The ACME (Accelerated Climate Modeling for Energy) project builds on the National Laboratory system’s expertise in climate, high performance computing and data to create a next-generation Earth system model for use by the scientific community. The priority of this project is to improve predictive understanding of the Earth’s climate system, with a focus on the coupled system dynamics linking the atmosphere, oceans, land, and ice. The first phase of the project uses focused model development and a carefully configured set of simulation experiments to address three primary scientific questions:
1) How do the hydrological cycle and water resources interact with the climate system on local to global scales?
2) How do biogeochemical cycles interact with global climate change?
3) How do rapid changes in glaciers, snow cover, ice sheets, and other forms of frozen water (collectively referred to as the cryosphere) interact with the climate system?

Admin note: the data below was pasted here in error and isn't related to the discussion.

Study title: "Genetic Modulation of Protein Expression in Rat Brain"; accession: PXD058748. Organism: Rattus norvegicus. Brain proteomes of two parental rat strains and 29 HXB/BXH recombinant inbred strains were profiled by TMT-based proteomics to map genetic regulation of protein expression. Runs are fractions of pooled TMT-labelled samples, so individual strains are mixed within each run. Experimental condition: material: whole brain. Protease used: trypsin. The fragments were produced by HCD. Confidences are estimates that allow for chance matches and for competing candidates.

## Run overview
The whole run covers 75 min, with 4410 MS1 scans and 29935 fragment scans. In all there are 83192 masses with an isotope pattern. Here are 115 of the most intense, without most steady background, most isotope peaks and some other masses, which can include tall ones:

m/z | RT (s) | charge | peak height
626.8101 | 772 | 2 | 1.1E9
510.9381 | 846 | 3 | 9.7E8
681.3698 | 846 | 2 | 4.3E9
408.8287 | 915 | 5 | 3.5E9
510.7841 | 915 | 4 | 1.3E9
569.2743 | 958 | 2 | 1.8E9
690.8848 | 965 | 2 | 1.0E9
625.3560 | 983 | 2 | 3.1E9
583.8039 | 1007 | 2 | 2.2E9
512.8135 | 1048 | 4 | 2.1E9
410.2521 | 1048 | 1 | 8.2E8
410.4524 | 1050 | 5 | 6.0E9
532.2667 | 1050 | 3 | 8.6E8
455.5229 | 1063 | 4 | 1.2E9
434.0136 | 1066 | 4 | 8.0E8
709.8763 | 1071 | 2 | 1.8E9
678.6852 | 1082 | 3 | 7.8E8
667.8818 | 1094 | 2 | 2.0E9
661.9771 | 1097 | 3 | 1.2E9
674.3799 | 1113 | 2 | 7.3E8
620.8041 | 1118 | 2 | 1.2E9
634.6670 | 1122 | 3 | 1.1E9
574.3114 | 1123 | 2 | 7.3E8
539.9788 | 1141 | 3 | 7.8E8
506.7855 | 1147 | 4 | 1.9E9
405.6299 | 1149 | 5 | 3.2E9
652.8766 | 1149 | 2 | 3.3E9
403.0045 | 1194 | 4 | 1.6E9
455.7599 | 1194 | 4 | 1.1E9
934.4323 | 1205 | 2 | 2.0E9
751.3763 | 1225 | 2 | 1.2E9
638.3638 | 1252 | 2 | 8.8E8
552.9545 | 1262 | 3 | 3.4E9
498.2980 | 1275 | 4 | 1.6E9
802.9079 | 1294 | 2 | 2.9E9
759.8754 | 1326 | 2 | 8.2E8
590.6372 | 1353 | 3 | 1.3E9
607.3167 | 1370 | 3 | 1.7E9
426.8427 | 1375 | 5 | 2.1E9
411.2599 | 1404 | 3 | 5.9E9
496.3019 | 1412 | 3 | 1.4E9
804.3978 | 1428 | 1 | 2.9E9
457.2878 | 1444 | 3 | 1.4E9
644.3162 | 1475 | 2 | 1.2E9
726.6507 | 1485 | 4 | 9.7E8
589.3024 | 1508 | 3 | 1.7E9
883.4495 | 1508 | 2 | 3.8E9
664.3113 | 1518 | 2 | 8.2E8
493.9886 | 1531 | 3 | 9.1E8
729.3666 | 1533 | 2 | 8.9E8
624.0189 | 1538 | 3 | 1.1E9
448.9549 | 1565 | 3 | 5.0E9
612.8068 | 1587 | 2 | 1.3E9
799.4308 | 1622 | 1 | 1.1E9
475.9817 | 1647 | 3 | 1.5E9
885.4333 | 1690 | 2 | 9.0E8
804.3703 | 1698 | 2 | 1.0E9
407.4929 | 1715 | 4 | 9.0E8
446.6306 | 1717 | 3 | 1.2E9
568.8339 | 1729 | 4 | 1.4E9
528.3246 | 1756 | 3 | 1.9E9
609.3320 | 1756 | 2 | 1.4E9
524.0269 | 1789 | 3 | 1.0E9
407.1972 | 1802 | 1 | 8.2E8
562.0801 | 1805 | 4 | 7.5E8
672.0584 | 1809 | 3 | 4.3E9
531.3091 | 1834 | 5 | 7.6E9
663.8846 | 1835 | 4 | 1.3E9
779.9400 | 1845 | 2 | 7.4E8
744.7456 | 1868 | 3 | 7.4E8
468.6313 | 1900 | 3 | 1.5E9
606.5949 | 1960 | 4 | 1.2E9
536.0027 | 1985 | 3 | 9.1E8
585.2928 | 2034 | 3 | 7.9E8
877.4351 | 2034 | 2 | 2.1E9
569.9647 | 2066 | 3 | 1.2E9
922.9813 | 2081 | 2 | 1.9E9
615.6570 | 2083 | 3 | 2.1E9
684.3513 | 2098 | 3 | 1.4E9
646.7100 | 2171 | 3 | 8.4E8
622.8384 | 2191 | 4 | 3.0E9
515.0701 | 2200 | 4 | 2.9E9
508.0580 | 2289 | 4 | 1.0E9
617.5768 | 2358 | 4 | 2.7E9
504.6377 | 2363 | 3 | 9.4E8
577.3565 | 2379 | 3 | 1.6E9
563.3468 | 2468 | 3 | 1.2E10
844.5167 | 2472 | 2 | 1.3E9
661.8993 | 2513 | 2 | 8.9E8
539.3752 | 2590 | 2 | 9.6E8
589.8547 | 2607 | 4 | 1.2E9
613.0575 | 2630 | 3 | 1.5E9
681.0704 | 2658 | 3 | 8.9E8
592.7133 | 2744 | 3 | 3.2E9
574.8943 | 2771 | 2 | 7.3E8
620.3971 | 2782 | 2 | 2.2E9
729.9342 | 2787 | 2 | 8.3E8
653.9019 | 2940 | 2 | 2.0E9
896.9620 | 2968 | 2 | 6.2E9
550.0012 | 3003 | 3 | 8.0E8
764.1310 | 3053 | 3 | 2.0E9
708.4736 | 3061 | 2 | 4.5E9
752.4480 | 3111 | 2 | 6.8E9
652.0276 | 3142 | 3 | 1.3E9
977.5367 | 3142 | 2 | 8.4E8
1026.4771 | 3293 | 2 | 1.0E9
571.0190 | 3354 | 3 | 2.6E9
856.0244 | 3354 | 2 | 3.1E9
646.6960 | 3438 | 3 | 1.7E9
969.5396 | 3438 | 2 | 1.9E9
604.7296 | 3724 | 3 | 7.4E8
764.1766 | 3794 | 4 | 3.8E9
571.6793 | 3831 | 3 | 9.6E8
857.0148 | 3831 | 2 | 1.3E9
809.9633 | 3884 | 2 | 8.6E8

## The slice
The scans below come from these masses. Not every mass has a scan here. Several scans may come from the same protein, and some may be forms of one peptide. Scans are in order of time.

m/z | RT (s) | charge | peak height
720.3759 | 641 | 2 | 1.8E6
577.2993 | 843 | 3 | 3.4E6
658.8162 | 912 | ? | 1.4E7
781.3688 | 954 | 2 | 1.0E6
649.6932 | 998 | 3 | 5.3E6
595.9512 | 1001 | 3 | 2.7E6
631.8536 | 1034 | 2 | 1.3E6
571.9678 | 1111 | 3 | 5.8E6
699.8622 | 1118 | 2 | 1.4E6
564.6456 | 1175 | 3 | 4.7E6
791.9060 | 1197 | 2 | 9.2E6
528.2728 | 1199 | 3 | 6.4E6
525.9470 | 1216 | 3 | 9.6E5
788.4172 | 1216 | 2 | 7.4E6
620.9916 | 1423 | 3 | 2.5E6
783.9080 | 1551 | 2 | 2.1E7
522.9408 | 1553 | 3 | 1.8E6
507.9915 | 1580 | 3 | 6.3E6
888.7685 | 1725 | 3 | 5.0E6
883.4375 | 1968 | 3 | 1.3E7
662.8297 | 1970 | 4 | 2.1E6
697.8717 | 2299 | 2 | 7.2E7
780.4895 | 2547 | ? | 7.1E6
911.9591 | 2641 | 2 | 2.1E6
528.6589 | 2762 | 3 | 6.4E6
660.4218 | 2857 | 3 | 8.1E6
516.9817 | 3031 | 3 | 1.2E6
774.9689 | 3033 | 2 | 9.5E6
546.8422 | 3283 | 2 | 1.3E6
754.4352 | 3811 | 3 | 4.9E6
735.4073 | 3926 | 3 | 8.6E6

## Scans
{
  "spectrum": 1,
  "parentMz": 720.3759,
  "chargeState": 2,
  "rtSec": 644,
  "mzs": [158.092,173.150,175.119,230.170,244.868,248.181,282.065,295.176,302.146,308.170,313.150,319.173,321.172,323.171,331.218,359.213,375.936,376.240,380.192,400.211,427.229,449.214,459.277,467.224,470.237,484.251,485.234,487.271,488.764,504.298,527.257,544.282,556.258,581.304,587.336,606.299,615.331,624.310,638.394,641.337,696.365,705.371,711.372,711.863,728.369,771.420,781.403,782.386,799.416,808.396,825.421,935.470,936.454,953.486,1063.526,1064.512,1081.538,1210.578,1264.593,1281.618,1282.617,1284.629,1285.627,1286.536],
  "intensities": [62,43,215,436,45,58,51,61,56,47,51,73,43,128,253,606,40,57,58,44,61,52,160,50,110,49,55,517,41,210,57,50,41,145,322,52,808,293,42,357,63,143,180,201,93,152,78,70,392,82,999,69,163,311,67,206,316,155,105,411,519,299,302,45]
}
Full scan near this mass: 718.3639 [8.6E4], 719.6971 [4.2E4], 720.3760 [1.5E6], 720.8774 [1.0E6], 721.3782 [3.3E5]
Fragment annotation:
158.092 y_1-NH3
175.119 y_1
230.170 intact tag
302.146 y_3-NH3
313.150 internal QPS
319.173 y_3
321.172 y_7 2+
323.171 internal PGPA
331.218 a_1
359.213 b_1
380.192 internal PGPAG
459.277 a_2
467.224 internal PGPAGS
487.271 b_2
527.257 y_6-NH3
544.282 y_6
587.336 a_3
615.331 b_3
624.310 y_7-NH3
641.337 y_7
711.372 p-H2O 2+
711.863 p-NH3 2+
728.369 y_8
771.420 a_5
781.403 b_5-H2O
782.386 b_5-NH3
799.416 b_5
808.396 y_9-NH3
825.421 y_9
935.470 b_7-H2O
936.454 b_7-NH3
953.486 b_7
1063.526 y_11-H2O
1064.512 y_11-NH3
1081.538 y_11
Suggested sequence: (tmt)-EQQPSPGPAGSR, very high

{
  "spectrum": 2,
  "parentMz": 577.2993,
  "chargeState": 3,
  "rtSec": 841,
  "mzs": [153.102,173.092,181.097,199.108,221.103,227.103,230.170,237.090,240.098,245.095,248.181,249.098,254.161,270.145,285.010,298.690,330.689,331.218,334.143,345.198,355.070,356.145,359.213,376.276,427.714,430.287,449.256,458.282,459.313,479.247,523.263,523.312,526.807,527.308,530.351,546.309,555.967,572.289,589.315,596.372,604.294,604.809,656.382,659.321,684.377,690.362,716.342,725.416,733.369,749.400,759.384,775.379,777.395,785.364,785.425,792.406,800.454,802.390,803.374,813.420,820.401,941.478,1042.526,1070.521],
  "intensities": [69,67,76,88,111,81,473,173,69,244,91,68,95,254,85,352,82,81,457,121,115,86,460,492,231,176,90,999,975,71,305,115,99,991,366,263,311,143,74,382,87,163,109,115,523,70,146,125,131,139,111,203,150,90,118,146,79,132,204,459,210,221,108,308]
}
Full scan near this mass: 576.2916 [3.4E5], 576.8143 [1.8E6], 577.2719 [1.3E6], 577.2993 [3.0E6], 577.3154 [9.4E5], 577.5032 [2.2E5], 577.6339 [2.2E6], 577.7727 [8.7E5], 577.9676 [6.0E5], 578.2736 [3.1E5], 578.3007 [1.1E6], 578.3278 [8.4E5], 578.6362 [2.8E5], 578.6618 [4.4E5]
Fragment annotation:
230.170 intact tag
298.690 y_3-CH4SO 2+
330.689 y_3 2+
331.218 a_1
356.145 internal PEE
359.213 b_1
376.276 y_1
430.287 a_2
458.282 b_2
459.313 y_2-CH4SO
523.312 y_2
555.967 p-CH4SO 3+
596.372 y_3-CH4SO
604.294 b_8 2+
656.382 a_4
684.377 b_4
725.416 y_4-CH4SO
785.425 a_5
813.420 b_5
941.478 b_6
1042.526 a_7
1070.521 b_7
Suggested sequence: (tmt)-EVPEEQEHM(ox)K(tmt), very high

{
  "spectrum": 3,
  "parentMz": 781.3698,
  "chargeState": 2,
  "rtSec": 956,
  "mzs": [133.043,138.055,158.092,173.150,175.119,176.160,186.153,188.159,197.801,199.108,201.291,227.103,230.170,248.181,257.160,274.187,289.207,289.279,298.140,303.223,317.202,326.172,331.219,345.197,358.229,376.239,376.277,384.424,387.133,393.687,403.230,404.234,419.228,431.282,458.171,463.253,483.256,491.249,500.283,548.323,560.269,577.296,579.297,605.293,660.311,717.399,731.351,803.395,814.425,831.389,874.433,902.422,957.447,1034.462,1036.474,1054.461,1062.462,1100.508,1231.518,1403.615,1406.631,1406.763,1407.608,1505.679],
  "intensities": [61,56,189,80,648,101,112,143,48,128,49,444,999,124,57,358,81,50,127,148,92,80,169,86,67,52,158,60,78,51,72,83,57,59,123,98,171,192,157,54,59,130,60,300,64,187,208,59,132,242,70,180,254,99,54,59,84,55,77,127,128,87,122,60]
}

This effort concentrates the efforts of climate, computational, software, and data experts across seven national laboratories and other key partners to target a high-resolution coupled simulation capability over a nominal 80-year window centered on the present-day (approximately 1970-2050). In parallel to the implementation of the Earth system model, domain experts will continually update the atmospheric, ocean, and, and ice sub-models to ensure that these sub-models, and the coupled Earth system model, incorporate the most recent science. This effort will allow ACME to deliver a landmark capability in high-resolution Earth system modeling